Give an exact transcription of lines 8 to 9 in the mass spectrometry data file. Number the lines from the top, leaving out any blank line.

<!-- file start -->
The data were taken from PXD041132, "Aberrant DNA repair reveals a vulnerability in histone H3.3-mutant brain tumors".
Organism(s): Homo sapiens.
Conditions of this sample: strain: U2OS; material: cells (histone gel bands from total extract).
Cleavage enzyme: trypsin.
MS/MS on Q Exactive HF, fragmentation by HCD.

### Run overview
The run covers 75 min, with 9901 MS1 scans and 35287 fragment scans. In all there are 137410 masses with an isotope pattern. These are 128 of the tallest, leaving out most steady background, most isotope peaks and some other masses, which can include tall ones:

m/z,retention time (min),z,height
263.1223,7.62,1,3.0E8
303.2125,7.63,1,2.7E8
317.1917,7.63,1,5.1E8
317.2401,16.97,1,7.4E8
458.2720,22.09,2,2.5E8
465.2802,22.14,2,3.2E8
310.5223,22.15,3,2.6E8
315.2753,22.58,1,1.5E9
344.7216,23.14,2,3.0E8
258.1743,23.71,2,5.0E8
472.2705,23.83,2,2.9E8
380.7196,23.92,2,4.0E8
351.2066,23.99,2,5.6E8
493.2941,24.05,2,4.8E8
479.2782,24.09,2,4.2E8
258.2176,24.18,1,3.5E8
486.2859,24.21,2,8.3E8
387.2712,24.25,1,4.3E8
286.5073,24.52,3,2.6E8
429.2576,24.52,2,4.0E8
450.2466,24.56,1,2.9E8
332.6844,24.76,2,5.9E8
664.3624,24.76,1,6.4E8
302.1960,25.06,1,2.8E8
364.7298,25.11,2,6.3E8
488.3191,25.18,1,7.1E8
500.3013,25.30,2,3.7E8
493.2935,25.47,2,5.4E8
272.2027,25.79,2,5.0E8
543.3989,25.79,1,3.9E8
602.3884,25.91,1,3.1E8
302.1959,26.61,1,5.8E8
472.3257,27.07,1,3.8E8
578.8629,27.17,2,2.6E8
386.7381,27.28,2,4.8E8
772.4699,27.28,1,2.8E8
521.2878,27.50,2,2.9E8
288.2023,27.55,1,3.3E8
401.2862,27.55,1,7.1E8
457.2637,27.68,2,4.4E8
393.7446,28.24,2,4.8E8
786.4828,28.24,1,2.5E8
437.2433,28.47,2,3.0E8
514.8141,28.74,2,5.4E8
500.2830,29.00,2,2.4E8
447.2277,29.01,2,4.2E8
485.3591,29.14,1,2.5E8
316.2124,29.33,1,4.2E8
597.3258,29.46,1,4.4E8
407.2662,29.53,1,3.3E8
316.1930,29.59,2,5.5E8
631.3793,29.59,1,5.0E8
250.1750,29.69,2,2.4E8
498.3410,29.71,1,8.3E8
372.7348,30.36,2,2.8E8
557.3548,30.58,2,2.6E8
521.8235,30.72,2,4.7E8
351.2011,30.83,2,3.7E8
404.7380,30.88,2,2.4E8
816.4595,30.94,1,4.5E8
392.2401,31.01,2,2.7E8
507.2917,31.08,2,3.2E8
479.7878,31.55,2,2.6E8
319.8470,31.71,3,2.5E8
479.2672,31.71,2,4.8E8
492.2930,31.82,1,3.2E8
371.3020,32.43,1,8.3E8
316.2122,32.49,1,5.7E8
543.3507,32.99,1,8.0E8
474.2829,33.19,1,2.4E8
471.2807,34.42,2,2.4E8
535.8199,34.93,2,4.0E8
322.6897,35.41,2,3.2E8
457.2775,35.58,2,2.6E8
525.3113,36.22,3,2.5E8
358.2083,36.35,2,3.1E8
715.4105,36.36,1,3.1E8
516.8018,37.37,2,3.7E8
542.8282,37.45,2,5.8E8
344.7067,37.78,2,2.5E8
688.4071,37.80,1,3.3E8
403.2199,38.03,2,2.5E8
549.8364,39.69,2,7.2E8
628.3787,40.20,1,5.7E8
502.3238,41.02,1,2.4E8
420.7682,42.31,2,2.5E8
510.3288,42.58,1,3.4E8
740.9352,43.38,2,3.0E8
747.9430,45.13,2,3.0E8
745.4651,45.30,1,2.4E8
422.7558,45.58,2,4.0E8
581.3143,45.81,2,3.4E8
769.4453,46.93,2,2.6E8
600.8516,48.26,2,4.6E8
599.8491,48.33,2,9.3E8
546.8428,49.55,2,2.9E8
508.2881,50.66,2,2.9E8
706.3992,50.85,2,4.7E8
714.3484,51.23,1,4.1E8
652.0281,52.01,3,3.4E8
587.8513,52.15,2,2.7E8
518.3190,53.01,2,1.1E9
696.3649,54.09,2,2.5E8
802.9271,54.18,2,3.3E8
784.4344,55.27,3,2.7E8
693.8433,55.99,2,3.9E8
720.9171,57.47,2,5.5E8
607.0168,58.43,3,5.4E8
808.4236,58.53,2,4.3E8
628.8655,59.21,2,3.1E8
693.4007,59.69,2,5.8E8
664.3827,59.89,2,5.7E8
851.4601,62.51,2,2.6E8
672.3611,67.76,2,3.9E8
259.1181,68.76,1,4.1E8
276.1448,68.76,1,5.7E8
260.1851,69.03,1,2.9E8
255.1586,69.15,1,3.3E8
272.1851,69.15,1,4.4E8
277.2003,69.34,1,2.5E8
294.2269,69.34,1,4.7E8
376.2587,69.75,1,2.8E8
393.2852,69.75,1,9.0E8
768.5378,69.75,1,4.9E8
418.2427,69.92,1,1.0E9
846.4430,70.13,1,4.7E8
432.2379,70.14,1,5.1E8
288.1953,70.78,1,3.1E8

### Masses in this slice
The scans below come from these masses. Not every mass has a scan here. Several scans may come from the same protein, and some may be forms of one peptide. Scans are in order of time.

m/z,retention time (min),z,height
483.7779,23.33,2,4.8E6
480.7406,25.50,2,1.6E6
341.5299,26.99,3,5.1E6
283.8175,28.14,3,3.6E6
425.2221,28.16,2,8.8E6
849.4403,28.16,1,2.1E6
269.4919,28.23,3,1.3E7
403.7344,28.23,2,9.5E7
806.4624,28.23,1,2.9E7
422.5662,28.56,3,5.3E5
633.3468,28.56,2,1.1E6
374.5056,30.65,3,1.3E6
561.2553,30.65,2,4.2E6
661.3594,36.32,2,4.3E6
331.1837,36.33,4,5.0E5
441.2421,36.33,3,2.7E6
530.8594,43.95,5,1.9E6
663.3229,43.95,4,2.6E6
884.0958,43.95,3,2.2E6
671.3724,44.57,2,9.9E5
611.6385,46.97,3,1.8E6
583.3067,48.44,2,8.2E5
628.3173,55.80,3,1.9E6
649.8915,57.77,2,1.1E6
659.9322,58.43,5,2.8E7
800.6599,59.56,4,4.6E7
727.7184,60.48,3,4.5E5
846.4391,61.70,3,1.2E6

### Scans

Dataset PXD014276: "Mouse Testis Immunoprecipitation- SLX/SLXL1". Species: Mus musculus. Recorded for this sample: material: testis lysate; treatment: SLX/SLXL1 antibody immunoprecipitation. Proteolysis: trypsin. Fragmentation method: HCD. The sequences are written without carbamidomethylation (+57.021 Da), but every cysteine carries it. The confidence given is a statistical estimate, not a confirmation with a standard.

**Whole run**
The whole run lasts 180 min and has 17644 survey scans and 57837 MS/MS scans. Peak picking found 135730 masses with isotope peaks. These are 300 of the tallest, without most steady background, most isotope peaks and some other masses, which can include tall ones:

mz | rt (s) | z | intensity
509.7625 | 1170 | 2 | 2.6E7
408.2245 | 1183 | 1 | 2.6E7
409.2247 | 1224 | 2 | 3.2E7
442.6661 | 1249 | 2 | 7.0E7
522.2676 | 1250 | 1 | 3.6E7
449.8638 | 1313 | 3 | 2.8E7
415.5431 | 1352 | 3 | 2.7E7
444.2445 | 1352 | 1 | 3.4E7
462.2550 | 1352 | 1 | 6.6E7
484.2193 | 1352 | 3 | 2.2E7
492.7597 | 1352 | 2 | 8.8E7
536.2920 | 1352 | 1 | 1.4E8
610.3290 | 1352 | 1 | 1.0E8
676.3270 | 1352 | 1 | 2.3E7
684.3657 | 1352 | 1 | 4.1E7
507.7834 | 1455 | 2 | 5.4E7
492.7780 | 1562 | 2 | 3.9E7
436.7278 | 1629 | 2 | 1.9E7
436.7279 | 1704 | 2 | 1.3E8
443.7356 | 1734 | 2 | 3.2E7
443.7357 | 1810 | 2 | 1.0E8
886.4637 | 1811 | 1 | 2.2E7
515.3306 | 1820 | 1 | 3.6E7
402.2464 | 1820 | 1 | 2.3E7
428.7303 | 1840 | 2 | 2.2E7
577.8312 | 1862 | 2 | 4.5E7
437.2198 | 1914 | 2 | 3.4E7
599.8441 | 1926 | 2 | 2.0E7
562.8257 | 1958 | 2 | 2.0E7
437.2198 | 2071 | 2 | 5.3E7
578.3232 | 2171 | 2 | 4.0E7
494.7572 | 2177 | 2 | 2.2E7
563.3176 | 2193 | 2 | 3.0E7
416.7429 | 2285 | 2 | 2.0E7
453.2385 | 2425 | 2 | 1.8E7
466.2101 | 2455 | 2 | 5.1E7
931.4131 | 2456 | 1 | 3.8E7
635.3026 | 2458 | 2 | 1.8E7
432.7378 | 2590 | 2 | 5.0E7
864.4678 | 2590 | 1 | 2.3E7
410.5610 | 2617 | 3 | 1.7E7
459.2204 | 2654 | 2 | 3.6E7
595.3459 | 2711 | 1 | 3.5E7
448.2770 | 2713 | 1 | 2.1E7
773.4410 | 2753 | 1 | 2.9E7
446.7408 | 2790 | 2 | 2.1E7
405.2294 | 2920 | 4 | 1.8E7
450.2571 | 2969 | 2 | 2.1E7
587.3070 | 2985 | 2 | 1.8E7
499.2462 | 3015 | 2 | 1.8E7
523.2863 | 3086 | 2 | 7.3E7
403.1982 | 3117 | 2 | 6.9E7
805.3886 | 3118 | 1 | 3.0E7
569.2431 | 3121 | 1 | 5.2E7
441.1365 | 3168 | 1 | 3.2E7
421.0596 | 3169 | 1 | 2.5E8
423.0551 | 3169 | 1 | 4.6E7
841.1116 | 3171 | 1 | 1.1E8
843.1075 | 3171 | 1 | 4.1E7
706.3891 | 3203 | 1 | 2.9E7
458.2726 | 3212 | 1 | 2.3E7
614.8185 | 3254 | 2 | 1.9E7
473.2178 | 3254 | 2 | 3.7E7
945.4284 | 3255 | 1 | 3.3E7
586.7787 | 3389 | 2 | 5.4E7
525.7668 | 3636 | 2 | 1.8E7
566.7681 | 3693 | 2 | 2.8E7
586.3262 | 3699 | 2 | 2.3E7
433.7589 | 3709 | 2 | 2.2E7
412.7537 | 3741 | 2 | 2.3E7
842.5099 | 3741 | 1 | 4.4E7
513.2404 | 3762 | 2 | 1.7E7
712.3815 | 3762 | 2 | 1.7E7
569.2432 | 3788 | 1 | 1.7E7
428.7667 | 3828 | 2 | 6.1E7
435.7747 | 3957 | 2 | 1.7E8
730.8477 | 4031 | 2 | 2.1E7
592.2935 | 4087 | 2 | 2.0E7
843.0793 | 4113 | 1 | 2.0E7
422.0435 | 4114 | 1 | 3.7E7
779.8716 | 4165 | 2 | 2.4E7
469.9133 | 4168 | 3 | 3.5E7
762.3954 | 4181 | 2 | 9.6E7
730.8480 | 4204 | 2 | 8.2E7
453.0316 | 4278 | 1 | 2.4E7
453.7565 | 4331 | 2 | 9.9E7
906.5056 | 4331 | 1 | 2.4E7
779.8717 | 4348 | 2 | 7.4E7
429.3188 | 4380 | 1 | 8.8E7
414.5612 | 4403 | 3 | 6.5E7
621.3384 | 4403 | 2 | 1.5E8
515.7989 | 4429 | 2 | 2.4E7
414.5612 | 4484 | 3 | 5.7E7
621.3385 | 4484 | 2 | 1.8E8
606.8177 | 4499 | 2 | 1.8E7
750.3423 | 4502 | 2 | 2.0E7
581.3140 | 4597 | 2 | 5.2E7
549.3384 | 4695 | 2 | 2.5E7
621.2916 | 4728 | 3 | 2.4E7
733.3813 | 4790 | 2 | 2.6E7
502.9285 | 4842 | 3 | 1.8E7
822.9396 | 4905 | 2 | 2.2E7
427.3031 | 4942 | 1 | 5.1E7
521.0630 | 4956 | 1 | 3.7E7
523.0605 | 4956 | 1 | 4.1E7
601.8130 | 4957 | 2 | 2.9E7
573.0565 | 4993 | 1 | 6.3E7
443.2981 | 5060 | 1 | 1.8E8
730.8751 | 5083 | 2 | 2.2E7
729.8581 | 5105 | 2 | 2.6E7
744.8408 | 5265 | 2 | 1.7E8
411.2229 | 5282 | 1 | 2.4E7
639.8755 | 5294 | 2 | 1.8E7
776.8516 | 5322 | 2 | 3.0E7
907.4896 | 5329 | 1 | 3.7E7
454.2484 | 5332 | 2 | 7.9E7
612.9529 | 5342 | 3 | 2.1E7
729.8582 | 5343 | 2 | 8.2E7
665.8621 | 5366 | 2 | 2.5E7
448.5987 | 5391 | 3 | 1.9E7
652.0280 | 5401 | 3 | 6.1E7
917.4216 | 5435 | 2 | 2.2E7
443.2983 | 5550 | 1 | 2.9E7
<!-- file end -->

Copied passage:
m/z,retention time (min),z,height
263.1223,7.62,1,3.0E8